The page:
Maesela Kekana, the deputy director-general for climate change and air quality management in the Department of Forestry, Fisheries and the Environment, provided more details on what South Africa wanted from COP28 and the outcomes. 

Kekana’s slideshow noted that “our overall assessment, in consultation with Dirco and based on feedback from the President, is that South Africa achieved its foreign policy objectives at COP28.”

Read more in Daily Maverick: A mixed bag — COP28 made progress on some key areas while neglecting others

“The most important issue for us overall was the whole issue of a contextualisation and narrative that climate change needs to be fitted squarely within sustainable development and respect the right to development, especially of developing countries who need to choose their own just transition pathways, because we’ve got these shared objectives such as working towards 1.5°C and net zero. 

“It’s quite important that developing countries choose their pathways towards achieving that. That is what climate justice is about.”

Kekana explained that “before we went to COP, we came to this portfolio committee and highlighted… that our expectations were very clear, scaling up adaptation finance and ensuring parity between mitigation and adaptation, having a mitigation work programme that is important for scaling up ambition, but also addressing the issue of resources, particularly delivering $100-billion, operationalisation of the loss and damage [fund], but also delivering Global Stocktake outcomes that consider historical responsibility.”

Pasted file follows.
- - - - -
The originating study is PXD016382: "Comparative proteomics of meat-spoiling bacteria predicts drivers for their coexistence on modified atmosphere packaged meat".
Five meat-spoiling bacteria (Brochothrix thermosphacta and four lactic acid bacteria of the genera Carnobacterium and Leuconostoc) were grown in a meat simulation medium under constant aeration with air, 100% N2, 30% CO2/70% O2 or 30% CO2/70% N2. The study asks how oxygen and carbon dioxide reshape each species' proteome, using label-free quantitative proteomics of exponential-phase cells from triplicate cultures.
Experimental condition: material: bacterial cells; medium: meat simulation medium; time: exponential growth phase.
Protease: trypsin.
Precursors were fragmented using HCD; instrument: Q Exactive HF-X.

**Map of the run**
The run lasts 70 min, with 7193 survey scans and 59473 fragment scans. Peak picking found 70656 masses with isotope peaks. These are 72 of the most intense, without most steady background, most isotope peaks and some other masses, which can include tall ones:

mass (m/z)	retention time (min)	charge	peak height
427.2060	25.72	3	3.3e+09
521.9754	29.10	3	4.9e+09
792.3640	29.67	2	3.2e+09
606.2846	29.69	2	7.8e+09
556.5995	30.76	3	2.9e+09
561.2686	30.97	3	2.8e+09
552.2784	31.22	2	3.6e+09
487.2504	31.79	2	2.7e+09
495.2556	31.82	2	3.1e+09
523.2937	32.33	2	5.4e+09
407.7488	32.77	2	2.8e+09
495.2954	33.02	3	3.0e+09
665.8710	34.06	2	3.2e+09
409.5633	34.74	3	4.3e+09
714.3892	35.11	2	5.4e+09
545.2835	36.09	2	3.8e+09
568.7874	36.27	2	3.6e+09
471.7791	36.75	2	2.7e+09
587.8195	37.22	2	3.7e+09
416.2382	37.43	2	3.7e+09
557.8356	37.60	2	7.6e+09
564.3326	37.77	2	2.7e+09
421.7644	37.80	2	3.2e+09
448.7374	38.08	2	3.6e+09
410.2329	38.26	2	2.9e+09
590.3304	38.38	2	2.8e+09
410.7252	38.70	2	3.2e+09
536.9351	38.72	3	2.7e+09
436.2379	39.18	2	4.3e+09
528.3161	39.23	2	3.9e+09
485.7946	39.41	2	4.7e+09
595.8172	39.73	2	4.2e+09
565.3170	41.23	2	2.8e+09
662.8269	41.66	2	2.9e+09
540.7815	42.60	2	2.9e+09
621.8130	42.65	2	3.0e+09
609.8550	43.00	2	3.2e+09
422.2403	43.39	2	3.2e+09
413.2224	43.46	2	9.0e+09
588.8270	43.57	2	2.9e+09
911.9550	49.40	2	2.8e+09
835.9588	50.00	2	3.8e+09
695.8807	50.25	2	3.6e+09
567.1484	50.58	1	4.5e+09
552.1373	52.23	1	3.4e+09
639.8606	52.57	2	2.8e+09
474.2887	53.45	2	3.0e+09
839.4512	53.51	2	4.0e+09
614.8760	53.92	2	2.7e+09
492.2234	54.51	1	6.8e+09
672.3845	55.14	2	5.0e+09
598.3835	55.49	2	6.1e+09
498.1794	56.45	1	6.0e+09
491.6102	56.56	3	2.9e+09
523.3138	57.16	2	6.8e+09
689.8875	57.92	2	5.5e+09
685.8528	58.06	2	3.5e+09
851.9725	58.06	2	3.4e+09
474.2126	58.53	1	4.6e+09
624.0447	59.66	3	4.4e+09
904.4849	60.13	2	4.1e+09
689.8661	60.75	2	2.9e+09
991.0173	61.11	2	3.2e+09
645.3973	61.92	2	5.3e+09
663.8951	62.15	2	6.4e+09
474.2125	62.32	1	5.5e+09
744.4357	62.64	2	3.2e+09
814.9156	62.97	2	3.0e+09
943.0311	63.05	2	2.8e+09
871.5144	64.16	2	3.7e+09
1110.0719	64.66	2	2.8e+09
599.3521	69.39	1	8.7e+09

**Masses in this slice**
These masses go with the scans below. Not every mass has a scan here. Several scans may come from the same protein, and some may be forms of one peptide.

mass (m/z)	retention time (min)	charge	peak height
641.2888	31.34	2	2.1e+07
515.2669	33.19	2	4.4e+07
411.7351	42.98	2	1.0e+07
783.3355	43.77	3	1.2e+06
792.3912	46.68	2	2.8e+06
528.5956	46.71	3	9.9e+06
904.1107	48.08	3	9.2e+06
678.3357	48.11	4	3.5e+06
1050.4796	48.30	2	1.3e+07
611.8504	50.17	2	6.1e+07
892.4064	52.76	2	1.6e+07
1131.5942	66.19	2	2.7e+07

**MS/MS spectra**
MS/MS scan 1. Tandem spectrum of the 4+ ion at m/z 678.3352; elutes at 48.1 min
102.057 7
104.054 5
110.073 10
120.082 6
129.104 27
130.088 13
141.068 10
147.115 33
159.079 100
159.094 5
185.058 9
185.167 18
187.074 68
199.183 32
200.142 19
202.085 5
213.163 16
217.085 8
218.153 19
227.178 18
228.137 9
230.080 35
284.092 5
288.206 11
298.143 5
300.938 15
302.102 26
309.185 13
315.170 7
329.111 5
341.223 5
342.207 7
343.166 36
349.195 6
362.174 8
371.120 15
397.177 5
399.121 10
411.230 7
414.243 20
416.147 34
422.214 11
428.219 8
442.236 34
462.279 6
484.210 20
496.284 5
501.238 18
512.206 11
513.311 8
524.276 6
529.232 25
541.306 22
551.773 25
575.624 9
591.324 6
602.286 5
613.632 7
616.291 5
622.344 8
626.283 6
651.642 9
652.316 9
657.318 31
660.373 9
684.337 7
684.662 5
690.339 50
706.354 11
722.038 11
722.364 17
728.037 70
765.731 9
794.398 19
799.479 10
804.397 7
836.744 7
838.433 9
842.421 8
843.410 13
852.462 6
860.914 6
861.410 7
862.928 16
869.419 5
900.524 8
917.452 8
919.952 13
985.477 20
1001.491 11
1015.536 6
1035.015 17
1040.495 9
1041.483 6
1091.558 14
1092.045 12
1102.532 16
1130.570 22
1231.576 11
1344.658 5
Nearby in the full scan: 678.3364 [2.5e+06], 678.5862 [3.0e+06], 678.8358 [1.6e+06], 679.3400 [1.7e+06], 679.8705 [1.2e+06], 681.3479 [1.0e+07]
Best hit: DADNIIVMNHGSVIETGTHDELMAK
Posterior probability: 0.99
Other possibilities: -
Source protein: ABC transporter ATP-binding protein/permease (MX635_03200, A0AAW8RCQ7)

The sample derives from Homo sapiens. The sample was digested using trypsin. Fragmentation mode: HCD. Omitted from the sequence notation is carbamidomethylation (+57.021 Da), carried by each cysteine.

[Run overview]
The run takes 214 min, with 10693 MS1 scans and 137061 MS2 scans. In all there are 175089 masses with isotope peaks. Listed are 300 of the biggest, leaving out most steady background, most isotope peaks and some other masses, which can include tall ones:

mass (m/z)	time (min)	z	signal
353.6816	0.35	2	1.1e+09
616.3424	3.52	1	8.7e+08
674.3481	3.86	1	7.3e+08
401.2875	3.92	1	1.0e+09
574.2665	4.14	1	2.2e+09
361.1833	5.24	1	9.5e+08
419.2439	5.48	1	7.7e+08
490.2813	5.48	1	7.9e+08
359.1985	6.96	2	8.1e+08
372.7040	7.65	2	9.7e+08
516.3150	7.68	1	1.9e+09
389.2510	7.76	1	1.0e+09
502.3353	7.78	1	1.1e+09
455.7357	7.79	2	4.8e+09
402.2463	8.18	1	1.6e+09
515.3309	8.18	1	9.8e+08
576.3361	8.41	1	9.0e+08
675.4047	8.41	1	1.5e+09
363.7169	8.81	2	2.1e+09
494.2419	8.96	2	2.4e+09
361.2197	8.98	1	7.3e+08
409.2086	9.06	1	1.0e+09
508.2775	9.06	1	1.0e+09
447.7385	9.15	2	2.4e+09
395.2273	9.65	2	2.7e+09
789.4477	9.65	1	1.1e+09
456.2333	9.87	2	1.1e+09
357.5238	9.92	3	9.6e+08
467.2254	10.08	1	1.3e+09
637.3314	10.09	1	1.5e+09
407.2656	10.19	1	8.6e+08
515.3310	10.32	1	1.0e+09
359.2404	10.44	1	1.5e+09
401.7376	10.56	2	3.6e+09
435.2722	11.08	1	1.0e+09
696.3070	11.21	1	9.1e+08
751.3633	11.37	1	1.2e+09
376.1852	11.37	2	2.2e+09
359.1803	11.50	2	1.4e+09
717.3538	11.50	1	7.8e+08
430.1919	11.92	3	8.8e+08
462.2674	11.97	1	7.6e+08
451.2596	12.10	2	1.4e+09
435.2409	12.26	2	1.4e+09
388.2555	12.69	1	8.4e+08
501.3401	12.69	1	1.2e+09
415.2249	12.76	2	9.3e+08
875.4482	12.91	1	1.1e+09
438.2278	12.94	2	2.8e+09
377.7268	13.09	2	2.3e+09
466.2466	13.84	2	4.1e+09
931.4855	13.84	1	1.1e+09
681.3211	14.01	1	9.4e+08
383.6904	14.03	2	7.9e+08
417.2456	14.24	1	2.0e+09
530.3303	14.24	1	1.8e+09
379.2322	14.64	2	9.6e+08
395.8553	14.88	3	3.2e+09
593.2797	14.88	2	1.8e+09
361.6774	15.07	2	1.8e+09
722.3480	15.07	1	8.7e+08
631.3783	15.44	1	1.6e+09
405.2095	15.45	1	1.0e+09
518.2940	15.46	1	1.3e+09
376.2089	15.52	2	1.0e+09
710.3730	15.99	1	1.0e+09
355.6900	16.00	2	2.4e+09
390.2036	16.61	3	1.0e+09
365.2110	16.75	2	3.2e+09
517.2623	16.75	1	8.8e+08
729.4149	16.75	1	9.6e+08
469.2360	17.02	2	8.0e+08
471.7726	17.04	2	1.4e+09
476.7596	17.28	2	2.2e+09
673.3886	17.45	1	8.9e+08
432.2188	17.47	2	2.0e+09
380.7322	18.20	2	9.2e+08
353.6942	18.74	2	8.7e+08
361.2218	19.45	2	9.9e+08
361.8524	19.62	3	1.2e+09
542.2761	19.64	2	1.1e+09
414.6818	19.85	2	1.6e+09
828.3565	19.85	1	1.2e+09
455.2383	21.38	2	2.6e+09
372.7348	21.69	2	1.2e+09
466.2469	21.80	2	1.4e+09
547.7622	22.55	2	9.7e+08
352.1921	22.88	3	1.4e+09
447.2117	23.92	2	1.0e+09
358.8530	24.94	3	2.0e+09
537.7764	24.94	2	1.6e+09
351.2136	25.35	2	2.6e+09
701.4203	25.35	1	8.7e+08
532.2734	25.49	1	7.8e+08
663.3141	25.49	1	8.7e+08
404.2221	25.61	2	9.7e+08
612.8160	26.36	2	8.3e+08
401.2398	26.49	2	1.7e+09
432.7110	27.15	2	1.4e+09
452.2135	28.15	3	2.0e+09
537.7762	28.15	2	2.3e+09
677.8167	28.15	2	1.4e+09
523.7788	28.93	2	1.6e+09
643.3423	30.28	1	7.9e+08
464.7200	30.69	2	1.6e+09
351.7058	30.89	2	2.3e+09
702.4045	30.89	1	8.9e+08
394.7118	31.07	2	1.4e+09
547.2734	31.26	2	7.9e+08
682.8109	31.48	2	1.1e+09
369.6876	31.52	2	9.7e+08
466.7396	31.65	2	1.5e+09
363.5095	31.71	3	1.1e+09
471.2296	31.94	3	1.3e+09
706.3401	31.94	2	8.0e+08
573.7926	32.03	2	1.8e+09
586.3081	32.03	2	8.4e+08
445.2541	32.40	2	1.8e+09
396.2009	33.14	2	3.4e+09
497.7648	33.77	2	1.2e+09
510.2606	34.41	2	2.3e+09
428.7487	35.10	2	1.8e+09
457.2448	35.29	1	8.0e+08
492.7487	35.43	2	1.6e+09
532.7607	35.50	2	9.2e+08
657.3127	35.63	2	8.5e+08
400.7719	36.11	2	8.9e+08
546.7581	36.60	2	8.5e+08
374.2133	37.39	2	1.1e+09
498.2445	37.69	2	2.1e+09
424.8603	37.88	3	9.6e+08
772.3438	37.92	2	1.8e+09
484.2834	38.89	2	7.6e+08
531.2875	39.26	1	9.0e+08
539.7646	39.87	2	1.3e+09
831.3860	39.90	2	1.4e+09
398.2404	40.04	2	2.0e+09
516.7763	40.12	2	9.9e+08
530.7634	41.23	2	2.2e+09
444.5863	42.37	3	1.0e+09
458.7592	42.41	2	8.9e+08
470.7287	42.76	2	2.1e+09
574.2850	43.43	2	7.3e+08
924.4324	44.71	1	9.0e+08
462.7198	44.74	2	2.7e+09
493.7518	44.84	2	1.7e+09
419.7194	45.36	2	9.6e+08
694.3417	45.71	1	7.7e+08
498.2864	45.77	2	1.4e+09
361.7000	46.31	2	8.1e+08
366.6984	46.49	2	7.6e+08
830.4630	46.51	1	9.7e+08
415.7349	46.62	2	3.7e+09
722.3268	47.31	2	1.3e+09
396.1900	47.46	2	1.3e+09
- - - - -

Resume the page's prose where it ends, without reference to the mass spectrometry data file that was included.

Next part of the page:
Global Stocktake

Kekana explained that heading to Dubai, they wanted the Global Stocktake to “provide a comprehensive stocktake assessment for all the goals of the Paris Agreement and this is mitigation, adaptation and finance”.

The UNFCCC explains that the Global Stocktake looks “at everything related to where the world stands on climate action and support, identifying the gaps and working together to agree on solutions pathways”.

In the briefing on Tuesday morning, Kekana said that ahead of COP28, South Africa wanted to ensure the stocktake “should not be used for a new interpretation of the Paris Agreement, but also to have the practice that we saw previously where issues are not discussed, but you find them in the final outcome.